Plant breeders have achieved
great variety developments
in recent years. But can they
maintain the flow of new
material? Charles Abel
visited one of Europes most
modern breeding centres
to find out
EACH year plant breeders collect millions of £s from growers through royalties on certified and farm-saved seed. At Rilland in the south of Holland, Advanta Seeds has just invested £4.1m of such funds in a new state-of-the-art research and development centre.
The aim is to speed varietal improvement. But unlike many plant breeders genetic modification is not the main goal. Indeed conventional breeding accounts for 80% of Advantas r&d budget, with biotechnology and GM work taking just 10% each.
Maintaining a strong base of conventional varieties for marketing now and developing a fast, efficient process for introducing novel genes as they become available from more GM-oriented companies in future is the goal.
"Our germplasm is very strong and we have very efficient transformation and selection processes," says Bram van der Have of Advanta UK. That will be attractive to companies wanting to get new gene discoveries onto the market fast, he believes.
Several Advanta oilseed rape lines have already had herbicide tolerance introduced and are already ready to market subject to EU approval.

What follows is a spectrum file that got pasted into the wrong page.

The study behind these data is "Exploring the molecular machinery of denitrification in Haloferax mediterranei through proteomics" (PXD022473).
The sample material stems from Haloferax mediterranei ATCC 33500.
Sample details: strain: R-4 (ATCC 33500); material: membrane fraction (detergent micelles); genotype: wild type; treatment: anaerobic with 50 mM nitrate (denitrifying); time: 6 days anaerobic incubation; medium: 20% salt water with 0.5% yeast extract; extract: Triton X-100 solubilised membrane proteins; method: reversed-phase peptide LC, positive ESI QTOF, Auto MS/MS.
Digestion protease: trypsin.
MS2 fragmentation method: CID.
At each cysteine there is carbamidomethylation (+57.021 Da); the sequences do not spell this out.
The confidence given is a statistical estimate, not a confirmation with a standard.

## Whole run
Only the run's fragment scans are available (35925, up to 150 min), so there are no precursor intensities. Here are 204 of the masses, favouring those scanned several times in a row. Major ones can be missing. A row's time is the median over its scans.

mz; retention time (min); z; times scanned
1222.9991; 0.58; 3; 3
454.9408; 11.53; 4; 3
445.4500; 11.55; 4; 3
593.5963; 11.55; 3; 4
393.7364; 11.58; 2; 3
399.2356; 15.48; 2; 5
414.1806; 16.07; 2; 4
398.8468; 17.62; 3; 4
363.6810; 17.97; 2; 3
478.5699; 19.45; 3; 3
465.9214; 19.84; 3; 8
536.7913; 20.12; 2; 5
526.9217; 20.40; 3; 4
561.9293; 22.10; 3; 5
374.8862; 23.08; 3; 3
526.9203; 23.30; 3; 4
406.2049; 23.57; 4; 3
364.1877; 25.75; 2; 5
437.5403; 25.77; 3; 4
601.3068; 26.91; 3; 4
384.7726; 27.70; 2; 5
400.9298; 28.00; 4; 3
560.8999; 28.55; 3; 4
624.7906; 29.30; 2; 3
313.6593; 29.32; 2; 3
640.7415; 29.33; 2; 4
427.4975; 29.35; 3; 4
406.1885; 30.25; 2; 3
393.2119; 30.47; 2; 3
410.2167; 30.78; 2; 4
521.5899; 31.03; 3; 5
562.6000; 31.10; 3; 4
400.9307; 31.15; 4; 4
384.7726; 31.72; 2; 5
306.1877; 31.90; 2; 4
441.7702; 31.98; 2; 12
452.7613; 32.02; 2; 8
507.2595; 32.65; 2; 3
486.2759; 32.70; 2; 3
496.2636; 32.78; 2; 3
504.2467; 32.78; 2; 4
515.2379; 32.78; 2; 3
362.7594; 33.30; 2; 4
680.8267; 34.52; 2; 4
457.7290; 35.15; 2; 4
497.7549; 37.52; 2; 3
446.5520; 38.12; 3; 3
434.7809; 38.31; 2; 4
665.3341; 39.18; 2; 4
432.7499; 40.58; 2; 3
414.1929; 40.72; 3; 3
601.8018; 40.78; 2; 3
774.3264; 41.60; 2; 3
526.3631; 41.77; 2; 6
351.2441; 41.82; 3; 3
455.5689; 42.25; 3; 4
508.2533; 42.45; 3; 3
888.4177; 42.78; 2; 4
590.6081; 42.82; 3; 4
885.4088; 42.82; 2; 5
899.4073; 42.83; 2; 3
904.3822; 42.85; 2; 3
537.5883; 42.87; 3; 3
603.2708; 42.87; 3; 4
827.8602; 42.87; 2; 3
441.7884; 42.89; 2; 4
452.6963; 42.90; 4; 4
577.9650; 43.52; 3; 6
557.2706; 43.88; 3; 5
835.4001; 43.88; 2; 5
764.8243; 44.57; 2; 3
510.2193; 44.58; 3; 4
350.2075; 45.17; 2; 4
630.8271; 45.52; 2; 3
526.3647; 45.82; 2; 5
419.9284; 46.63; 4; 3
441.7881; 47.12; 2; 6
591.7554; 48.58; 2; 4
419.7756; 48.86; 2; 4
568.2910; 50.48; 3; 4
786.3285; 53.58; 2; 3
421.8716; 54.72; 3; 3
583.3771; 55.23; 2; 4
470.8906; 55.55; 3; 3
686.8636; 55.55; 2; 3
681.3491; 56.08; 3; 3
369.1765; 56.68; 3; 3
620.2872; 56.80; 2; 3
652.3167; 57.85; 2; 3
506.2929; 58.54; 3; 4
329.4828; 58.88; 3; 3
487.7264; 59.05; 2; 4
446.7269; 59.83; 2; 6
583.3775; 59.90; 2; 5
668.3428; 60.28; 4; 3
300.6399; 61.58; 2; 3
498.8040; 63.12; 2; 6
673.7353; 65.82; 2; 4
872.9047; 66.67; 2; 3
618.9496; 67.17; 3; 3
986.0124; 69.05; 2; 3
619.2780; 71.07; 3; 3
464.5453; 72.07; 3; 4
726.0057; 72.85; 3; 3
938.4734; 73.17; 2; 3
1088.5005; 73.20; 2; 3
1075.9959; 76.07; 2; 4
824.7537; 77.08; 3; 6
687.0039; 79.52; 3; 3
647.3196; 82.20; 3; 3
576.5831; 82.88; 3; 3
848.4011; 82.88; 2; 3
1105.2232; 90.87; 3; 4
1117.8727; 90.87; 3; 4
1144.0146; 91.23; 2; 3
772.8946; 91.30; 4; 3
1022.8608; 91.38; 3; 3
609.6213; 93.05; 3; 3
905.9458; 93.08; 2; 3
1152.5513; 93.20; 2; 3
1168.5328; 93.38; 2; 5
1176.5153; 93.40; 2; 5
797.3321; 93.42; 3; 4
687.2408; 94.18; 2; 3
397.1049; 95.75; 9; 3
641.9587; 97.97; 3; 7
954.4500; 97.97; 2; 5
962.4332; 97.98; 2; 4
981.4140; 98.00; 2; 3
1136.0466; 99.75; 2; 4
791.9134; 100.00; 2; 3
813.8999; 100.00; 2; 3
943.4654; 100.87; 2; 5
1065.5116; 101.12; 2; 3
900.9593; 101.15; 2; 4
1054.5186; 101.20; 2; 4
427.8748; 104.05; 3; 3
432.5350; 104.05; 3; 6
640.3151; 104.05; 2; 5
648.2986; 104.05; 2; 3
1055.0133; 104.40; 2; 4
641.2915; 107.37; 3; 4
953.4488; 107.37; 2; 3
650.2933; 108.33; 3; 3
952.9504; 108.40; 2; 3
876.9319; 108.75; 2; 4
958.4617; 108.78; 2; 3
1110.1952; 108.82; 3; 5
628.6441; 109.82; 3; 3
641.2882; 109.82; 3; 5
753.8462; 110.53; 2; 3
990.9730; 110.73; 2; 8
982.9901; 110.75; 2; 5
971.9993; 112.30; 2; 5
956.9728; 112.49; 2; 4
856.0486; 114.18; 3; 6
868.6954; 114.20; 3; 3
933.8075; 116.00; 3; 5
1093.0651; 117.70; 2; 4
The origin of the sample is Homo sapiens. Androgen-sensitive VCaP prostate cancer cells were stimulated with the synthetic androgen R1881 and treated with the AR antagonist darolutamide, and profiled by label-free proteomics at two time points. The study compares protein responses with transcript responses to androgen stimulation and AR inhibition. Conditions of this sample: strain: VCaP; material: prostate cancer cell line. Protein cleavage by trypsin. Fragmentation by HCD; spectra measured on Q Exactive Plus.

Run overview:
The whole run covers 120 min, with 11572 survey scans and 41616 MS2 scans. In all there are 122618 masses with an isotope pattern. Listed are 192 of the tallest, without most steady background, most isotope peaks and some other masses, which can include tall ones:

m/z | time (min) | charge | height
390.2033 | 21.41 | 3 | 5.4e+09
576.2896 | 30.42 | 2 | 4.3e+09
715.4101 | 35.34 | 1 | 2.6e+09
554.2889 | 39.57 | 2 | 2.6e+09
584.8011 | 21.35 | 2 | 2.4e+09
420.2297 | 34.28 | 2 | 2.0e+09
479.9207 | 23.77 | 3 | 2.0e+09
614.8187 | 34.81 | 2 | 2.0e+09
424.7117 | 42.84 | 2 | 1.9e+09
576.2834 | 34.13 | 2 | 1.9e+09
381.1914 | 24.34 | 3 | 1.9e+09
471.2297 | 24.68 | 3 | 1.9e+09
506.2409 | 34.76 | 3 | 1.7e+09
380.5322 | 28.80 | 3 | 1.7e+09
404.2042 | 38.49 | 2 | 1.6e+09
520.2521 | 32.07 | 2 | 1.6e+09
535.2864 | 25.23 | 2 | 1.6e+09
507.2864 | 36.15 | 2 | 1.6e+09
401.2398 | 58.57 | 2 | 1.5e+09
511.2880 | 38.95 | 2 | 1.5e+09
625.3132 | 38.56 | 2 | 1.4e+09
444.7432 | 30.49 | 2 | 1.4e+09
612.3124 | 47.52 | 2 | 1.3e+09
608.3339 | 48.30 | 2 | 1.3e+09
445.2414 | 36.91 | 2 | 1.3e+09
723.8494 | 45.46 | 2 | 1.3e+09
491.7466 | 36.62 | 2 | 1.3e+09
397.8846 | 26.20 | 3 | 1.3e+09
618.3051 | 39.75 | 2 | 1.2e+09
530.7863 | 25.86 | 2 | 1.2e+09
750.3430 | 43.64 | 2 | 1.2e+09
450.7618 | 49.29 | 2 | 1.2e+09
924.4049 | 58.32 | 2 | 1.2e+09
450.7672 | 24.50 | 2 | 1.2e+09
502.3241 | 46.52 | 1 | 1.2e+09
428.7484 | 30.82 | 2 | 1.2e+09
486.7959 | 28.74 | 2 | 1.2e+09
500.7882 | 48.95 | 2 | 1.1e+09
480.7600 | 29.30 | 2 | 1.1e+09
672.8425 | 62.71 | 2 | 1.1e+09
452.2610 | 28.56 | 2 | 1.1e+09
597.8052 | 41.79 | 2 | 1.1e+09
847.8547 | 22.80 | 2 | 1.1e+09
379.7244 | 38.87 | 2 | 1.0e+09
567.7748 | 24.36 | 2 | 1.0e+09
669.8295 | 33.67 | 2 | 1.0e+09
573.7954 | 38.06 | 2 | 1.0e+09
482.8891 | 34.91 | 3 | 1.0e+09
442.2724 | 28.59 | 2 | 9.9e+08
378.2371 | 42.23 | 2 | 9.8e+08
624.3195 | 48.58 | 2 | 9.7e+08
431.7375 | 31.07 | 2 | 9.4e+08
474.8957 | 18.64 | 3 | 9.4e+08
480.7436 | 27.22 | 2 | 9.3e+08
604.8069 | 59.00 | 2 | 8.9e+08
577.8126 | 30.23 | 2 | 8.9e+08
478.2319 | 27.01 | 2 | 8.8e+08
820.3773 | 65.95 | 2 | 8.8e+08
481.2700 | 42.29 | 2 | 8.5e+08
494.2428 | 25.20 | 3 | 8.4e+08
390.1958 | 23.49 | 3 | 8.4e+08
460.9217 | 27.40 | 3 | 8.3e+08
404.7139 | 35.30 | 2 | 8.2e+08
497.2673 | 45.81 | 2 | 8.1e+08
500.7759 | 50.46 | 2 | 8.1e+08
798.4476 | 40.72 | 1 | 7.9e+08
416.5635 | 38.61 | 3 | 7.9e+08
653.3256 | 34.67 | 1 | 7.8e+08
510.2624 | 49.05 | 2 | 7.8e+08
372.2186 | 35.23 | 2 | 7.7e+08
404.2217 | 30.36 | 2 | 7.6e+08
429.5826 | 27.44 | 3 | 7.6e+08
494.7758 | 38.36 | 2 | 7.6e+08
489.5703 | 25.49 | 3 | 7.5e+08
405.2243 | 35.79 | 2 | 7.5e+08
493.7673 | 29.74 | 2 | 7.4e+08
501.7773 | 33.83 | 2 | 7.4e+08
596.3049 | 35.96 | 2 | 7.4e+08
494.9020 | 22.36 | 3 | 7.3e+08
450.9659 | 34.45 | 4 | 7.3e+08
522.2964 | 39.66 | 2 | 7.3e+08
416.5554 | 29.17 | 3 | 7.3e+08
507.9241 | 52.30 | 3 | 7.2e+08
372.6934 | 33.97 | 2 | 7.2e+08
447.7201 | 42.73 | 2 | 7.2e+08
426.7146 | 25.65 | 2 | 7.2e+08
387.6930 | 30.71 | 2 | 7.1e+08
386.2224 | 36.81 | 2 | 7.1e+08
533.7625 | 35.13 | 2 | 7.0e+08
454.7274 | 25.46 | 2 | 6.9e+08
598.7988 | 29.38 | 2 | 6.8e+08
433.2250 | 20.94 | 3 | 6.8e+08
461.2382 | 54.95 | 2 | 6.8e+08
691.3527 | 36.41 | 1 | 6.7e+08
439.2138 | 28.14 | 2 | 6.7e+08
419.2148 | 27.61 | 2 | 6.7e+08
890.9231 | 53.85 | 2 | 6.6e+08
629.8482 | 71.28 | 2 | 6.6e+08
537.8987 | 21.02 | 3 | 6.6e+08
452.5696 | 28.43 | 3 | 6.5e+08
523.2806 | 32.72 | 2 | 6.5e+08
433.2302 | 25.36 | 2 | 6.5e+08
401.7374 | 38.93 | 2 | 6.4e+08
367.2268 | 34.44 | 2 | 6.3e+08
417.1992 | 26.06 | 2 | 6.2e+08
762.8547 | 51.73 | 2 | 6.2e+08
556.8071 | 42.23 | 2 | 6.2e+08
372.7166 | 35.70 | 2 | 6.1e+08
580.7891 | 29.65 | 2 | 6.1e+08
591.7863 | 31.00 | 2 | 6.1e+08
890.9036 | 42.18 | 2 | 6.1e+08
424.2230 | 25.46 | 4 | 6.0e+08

Spending at Rilland will underpin that work. One-quarter of the budget went on 4ha (10 acres) of glasshouses, including 450 for isolation and a 1200sq m government licensed complex for growing genetically modified crops.
The GM facility provides a sterile, insect-free environment, which can be sealed against pollen release. All water is recovered and cleaned and all biomass is dried and packed in sealed containers for incineration. Regular government inspections check regulations are being adhered to.
A further one-third of the spend went on eight phytotrons – specialist growth rooms which allow light, temperature and humidity levels to be controlled to accelerate plant development, facilitate disease studies and aid the propagation of up to 90,000 parent lines of sugar beet.
The rest of the spending went on laboratories and offices, including specialist isolated work stations for biotech work which need permits to operate.
The main crops being developed at Rilland are sugar beet, oilseed rape and forage maize. Grass, sunflower and cereal work is based at other European centres. Some of the first fruits from Rilland are detailed in the panels.
But will the investment pay? Advanta believes the new facilities will make it more efficient, so the pace of variety developments can be maintained while r&d spending is reduced.
"We currently spend 14% of turnover on r&d. We would like to get much closer to 7% over the next 10 years," says Mr van der Have. "Developments like these at Rilland will probably allow us to get down to 10% without compromising variety development." *
Total resistance to rhizomania is the goal of one of the biggest research efforts at Rilland. And it is a goal the team expects to achieve and have on offer to commercial farmers within ten years.